History of Mass Vaccination in India

In pictures: History of mass vaccination in India

In pictures: History of vaccination in India small pox first vaccine in India TB BCG vaccine pulse polio vaccine 30 stades

India is currently struggling with unprecedented cases of COVID-19, crossing the tally of 4 lakh per day. There is lack of oxygen, hospital beds, doctors and also hope. Crematoriums and burial grounds have run out of space and the dead are being cremated wherever possible. In these tough times, everyone is pinning hopes on Coronavirus vaccination, which can reduce the fatality rate drastically.

Almost 220 years after the first person was vaccinated in India, the country is struggling to immunise its citizens against COVID-19 due to inadequate supplies.

The smallpox vaccine lymph arrived in India in May 1802 and was first sent to Bombay (now Mumbai) followed by Madras (now Chennai), Poona (Pune), Hyderabad and Surat.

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The first vaccination in India was given to Anna Dusthall, a three-year-old from Mumbai, on June 14, 1802.

Back then, the vaccines were administered by ‘travelling vaccinators’ who were trained and went from place to place to inoculate every one. In the later years of the century, the vaccination was implemented through ‘vaccination and sanitary departments’ and there were Sanitary Commissioners who were given the charge of these efforts.

The outbreak of cholera and plague in India (1896-1907) followed by the Influenza Pandemic coinciding with the First World War (1914-1918) greatly influenced the vaccination efforts in India. The responsibility of vaccination was passed on to the local governments by the Centre. Also the typhoid vaccine trials began in 1904 and lasted until 1908.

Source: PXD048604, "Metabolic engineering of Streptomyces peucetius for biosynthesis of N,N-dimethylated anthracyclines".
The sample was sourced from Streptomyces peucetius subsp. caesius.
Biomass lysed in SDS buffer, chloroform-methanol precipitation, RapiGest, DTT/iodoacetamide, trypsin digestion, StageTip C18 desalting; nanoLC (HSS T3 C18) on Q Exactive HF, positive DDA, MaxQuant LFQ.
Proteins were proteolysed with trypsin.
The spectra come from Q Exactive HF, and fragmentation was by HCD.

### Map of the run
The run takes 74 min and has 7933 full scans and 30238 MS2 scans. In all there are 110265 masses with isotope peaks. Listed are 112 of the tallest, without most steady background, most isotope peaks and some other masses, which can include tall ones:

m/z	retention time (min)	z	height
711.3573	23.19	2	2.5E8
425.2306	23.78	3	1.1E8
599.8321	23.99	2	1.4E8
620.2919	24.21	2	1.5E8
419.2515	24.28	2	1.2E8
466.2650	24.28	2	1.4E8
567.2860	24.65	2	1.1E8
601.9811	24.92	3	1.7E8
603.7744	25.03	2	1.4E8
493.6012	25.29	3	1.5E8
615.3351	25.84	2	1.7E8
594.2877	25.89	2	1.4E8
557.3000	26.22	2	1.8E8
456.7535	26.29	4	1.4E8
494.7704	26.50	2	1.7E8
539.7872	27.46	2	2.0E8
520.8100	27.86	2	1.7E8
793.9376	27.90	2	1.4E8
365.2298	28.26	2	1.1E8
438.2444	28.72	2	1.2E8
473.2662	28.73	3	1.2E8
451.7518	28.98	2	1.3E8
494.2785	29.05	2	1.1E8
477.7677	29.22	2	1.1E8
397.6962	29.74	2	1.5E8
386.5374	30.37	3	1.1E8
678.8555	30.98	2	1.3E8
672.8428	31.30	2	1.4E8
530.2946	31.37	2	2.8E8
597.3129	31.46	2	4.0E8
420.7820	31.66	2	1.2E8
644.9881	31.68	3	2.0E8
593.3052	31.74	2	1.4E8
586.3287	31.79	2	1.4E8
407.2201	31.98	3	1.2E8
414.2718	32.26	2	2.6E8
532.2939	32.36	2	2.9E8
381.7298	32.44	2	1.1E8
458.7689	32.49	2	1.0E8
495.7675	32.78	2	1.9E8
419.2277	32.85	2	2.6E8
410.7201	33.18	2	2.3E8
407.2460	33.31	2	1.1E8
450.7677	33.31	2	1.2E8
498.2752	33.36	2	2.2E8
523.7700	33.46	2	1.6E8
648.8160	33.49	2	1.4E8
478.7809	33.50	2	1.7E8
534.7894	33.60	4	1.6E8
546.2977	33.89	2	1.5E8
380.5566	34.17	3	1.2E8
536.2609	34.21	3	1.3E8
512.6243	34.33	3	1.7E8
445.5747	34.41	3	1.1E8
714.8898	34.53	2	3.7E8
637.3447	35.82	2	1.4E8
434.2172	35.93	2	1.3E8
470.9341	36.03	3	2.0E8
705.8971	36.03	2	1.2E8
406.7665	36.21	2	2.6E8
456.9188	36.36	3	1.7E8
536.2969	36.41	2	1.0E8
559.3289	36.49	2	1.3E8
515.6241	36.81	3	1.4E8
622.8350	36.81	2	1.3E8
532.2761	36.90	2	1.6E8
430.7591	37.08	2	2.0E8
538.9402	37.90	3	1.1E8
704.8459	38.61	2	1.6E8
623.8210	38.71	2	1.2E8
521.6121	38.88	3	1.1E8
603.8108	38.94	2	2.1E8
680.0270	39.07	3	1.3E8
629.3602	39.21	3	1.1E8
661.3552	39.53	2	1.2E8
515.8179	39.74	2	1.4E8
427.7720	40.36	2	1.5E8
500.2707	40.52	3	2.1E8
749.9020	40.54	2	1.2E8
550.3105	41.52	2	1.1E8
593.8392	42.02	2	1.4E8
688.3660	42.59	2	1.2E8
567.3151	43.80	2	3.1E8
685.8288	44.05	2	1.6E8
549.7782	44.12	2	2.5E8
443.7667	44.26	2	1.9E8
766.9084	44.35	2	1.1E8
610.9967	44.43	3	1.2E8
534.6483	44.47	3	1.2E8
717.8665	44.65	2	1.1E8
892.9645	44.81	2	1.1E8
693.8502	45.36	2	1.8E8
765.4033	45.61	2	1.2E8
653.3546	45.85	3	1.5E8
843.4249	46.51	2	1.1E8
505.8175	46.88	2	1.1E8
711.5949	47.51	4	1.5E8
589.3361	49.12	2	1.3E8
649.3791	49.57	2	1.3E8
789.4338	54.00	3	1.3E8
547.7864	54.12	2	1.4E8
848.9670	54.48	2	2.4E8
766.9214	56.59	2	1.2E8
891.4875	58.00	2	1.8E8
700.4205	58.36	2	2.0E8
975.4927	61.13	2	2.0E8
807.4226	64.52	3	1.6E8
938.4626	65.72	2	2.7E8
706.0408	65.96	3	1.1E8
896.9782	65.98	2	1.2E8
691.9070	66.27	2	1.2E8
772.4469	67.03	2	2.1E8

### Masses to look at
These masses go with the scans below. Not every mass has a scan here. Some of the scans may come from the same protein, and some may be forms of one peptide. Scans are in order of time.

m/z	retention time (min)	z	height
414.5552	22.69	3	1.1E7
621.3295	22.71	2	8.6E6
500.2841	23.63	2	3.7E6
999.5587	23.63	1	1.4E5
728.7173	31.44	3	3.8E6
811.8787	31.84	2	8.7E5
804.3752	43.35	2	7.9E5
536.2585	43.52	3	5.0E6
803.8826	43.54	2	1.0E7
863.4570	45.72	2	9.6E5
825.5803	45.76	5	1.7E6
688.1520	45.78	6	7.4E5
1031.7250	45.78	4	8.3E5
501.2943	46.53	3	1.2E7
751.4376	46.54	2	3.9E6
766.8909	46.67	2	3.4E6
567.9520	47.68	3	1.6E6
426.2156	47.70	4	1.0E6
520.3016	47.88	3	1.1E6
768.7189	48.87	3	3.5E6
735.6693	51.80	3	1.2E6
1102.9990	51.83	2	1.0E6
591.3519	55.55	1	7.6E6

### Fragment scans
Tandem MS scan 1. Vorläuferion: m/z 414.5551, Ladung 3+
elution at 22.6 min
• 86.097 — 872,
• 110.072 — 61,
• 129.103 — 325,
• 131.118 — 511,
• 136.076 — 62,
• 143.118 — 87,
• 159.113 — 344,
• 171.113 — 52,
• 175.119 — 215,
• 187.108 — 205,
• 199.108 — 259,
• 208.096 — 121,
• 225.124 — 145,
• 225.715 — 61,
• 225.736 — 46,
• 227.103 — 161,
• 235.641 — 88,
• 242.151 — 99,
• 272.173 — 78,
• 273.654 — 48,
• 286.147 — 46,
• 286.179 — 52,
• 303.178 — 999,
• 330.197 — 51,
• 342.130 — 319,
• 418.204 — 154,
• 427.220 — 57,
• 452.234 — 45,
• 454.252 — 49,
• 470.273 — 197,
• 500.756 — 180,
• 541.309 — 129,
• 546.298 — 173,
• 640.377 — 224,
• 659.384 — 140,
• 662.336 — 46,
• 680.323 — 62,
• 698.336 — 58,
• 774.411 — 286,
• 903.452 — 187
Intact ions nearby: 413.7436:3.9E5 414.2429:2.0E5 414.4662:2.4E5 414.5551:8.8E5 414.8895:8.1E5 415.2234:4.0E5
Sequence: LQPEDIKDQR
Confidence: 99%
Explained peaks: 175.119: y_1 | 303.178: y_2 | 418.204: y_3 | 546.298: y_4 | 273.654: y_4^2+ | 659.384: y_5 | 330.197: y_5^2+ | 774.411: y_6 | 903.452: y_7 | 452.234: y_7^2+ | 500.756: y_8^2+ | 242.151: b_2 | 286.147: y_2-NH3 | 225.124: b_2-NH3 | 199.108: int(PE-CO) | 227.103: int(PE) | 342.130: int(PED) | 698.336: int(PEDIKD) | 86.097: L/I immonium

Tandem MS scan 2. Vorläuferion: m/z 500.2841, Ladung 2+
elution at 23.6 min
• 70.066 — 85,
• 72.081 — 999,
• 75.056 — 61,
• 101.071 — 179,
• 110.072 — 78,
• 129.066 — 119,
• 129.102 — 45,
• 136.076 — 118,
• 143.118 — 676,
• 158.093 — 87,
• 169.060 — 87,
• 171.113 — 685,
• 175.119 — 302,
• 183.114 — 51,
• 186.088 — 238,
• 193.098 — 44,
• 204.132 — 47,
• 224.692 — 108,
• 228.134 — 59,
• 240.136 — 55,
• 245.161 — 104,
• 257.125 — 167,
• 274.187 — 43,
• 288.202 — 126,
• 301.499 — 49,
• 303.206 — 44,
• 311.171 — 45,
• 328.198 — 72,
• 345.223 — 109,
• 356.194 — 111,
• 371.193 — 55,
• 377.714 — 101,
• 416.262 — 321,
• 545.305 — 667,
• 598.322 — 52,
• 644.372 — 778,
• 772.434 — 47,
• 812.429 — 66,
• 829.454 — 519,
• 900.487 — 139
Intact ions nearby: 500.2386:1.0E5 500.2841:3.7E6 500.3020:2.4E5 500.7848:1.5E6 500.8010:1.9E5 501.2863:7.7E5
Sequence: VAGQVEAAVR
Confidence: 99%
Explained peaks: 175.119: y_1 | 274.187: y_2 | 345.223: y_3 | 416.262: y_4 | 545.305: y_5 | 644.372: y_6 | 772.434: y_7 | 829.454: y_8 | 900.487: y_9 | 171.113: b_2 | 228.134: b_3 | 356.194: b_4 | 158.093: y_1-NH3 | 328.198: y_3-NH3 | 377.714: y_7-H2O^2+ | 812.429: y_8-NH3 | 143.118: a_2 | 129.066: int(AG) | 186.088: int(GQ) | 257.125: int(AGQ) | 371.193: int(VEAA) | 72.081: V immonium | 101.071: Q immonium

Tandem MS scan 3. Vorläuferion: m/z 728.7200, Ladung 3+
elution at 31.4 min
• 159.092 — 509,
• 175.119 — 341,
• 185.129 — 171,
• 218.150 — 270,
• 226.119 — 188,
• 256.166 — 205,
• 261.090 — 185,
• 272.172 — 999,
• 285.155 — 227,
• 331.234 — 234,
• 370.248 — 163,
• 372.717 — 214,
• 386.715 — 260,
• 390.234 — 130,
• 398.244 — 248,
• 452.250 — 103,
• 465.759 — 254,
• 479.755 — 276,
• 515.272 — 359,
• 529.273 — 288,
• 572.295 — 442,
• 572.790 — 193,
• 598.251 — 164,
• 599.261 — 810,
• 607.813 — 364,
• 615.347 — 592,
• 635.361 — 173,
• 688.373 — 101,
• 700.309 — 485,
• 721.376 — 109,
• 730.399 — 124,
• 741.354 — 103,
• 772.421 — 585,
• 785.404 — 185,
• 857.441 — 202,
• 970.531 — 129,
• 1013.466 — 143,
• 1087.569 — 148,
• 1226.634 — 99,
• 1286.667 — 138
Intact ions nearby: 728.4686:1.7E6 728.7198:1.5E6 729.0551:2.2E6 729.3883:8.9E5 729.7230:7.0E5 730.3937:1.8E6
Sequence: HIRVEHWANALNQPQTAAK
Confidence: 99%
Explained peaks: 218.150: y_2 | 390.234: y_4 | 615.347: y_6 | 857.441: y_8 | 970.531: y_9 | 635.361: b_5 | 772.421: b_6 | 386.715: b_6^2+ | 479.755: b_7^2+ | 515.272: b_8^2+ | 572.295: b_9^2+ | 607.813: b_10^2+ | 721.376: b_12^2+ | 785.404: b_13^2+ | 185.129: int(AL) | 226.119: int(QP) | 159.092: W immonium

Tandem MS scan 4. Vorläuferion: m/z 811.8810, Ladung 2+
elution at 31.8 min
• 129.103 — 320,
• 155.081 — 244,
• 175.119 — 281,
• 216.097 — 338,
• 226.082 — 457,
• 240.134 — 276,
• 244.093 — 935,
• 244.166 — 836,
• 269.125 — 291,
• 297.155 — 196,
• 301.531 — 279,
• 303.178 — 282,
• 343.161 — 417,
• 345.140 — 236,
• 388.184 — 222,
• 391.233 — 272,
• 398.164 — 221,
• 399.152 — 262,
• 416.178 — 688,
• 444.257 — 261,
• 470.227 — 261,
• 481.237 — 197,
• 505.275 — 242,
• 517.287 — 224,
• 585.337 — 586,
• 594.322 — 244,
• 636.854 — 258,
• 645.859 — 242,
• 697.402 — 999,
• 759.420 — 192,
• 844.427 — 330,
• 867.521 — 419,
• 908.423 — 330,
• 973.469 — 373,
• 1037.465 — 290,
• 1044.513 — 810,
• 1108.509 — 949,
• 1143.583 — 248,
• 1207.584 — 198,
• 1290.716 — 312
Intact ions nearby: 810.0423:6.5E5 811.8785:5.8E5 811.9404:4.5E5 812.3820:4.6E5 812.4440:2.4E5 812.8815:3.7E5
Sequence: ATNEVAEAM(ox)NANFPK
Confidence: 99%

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Between 1910 and 1930, a number of vaccine institutes were set up in the country and BCG vaccination (used against Tuberculosis) began on a pilot basis in 1948.

India had achieved freedom a year before and by 1951, BCG mass campaigns were rolled out. The fight against diseases was more focused in independent India.

The year 1962 was a milestone as National Smallpox Eradication Programme as well as the National Tuberculosis Eradication Programme were rolled out.

The government then invested in vaccine manufacturing and hired healthcare workers to perform inoculations across the country. 

By 1966 around 60 million primary vaccinations and 440 million re-vaccinations were given.

In 1970, the first indigenous oral polio vaccine trivalent Sabin was made.

In 1997, on a single day in January, India vaccinated 127 million children. India was declared polio-free in January 2014. Here’s India’s history of vaccination in pictures:

Bacteriologist Waldemar Haffkine administering his cholera vaccine in Calcutta (Kolkata now) India, 1894. Source:  Wellcome Library, London
Bacteriologist Waldemar Haffkine administering his cholera vaccine in Calcutta (Kolkata now) India, 1894. Haffkine conducted tests of his two-dose cholera vaccine in India beginning 1893. Source: Wellcome Library, London